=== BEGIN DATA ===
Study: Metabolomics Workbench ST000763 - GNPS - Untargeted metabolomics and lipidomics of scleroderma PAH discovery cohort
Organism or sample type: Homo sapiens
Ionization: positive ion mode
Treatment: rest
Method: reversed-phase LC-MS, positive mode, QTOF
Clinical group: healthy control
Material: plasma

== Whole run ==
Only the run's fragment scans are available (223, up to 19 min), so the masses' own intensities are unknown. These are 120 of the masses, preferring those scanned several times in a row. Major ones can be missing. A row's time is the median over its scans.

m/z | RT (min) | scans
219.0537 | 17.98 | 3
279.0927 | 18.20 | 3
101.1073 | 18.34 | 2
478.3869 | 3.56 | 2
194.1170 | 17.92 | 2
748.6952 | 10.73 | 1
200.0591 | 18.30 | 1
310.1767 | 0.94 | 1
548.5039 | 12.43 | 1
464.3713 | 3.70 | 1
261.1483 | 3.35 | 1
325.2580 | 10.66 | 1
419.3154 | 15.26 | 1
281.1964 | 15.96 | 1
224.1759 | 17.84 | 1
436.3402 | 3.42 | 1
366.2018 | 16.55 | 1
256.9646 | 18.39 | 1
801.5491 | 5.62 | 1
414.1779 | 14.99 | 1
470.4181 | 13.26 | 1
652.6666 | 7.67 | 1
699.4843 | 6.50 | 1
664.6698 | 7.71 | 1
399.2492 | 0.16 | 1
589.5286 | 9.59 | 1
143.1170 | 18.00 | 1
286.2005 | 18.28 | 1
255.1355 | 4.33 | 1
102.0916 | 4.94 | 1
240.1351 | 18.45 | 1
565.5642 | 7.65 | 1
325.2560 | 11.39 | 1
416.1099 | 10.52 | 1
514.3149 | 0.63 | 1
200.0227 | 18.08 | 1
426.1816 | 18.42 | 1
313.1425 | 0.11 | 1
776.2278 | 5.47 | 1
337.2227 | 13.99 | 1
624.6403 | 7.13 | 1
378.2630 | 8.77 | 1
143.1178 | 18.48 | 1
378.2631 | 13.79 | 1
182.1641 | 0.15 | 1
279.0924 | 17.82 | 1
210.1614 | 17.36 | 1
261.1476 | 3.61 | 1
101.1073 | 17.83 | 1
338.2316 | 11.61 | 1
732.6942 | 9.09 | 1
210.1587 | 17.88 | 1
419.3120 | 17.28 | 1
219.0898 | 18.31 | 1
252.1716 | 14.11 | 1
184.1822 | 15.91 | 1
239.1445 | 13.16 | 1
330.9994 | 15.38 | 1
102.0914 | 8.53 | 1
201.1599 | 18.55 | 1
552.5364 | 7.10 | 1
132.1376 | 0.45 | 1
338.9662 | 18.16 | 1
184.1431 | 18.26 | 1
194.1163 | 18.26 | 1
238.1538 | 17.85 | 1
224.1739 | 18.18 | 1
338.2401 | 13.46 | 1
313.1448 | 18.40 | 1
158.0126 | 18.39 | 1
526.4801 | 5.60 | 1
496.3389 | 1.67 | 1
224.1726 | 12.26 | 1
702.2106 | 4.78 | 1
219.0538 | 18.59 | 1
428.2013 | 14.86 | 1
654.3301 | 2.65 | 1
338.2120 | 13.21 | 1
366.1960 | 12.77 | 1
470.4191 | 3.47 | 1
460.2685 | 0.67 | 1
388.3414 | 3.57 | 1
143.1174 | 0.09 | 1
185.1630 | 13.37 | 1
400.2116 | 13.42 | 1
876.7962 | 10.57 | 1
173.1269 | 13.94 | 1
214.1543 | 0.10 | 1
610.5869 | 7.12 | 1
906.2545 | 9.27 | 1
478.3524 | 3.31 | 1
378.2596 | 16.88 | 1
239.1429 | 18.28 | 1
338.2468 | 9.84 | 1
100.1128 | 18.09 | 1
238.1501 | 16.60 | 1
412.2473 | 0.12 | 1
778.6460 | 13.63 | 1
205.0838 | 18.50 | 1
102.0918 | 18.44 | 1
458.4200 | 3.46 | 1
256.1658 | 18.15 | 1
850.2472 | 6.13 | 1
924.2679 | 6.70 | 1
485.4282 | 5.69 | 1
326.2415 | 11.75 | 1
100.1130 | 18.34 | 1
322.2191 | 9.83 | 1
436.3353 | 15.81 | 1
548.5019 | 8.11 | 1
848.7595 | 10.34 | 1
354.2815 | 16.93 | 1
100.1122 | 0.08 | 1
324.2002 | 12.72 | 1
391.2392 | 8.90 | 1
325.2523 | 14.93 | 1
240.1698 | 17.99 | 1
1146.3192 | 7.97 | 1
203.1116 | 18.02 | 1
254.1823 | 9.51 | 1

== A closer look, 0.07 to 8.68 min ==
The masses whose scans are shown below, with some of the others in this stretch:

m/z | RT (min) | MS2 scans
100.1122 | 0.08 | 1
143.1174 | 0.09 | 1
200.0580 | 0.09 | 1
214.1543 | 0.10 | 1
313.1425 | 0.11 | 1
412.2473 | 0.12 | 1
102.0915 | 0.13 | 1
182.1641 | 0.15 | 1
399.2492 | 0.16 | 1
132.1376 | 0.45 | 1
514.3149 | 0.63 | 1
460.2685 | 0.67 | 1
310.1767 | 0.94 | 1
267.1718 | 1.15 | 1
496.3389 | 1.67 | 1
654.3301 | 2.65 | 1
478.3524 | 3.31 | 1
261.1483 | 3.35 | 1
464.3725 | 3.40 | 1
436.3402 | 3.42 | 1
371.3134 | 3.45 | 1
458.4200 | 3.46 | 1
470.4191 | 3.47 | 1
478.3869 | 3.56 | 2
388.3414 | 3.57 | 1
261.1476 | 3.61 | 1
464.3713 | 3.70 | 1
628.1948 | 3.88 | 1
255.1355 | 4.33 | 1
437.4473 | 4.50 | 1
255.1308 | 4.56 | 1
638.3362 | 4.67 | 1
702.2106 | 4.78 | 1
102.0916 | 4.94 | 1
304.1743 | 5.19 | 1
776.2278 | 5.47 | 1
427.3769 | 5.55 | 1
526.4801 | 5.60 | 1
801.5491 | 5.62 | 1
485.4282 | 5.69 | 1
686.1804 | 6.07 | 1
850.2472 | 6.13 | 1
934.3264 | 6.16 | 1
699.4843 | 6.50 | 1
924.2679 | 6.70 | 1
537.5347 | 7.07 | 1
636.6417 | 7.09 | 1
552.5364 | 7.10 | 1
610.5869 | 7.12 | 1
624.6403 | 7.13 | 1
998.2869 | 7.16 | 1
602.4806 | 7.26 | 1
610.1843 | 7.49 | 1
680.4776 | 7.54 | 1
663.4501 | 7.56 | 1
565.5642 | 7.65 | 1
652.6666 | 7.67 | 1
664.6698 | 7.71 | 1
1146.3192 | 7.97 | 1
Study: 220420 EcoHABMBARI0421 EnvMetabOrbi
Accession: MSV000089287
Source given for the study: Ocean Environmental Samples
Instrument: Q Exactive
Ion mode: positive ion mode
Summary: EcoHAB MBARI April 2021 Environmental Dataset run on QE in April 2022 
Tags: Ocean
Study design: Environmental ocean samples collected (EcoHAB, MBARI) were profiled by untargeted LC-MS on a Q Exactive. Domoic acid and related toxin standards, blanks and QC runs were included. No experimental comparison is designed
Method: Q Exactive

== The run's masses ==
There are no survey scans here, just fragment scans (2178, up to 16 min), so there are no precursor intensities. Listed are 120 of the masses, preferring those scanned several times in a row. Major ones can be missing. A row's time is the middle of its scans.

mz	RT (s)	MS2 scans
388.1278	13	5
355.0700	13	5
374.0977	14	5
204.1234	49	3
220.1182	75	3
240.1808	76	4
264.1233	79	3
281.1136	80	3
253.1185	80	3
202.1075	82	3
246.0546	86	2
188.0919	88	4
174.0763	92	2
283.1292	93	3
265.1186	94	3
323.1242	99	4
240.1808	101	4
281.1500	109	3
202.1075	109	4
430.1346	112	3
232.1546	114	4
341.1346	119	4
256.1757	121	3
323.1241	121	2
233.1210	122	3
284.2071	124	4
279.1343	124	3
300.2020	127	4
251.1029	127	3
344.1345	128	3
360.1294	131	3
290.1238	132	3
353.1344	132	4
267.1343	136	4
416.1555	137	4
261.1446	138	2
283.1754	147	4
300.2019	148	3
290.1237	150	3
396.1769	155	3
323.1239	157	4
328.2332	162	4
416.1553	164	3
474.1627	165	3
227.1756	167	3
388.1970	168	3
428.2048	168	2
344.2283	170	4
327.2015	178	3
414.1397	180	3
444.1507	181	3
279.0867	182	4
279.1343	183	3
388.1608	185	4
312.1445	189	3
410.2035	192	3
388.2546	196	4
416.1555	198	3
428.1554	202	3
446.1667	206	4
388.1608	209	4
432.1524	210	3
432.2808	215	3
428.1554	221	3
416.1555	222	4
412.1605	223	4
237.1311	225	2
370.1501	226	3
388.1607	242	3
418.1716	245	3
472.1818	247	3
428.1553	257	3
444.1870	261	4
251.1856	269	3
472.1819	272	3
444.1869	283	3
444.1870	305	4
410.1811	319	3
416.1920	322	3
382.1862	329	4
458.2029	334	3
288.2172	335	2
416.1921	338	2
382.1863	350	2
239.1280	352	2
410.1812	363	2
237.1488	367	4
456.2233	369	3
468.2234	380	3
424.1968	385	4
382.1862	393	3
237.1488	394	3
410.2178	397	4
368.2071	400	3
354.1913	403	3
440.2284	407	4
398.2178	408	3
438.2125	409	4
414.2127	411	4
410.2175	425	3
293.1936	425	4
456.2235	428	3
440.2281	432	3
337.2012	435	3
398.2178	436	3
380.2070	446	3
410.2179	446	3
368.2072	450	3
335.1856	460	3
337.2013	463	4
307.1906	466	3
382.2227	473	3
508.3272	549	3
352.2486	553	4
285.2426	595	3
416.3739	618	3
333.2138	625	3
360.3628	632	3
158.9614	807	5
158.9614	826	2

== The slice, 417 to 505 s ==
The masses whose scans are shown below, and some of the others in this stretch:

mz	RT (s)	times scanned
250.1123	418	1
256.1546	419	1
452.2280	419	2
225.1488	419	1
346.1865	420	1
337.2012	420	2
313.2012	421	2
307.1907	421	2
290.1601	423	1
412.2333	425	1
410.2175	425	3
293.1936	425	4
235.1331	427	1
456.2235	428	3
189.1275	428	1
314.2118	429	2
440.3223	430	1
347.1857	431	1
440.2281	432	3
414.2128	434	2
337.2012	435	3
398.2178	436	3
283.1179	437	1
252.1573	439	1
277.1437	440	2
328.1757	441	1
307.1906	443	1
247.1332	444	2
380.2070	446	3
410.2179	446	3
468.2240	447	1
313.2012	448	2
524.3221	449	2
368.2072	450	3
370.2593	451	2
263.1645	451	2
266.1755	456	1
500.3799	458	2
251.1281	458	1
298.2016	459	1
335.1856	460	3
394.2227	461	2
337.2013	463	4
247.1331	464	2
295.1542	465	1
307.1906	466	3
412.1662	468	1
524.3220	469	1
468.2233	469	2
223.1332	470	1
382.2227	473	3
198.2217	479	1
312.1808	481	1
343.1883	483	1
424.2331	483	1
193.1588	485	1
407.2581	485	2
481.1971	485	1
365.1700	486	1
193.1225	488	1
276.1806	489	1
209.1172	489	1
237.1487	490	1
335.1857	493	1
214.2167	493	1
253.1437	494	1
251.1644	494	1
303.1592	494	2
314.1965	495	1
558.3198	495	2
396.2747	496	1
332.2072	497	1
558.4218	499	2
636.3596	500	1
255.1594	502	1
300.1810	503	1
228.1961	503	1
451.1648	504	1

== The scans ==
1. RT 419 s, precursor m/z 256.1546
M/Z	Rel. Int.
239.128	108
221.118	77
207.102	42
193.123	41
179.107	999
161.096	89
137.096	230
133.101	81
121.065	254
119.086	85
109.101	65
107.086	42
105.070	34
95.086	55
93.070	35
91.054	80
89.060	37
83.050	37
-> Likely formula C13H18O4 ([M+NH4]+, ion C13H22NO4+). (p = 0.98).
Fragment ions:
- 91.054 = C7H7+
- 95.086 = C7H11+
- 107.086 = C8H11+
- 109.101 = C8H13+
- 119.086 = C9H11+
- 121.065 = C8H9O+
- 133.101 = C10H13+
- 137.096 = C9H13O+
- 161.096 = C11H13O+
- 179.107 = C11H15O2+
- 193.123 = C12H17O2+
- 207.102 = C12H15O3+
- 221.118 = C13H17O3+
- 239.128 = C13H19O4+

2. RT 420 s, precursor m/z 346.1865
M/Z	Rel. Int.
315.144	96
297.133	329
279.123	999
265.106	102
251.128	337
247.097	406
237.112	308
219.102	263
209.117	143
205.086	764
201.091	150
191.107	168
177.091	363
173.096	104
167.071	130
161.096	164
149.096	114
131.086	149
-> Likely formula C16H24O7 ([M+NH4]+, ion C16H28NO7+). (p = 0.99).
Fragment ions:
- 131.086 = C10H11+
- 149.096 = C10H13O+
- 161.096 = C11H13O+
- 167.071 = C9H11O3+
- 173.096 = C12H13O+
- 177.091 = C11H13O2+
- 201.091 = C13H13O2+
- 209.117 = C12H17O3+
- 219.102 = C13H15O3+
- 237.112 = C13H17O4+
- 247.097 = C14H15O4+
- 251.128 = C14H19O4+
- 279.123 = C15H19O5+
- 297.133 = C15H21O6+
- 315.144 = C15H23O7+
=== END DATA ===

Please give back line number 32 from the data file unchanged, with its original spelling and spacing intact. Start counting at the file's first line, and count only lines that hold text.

652.6666 | 7.67 | 1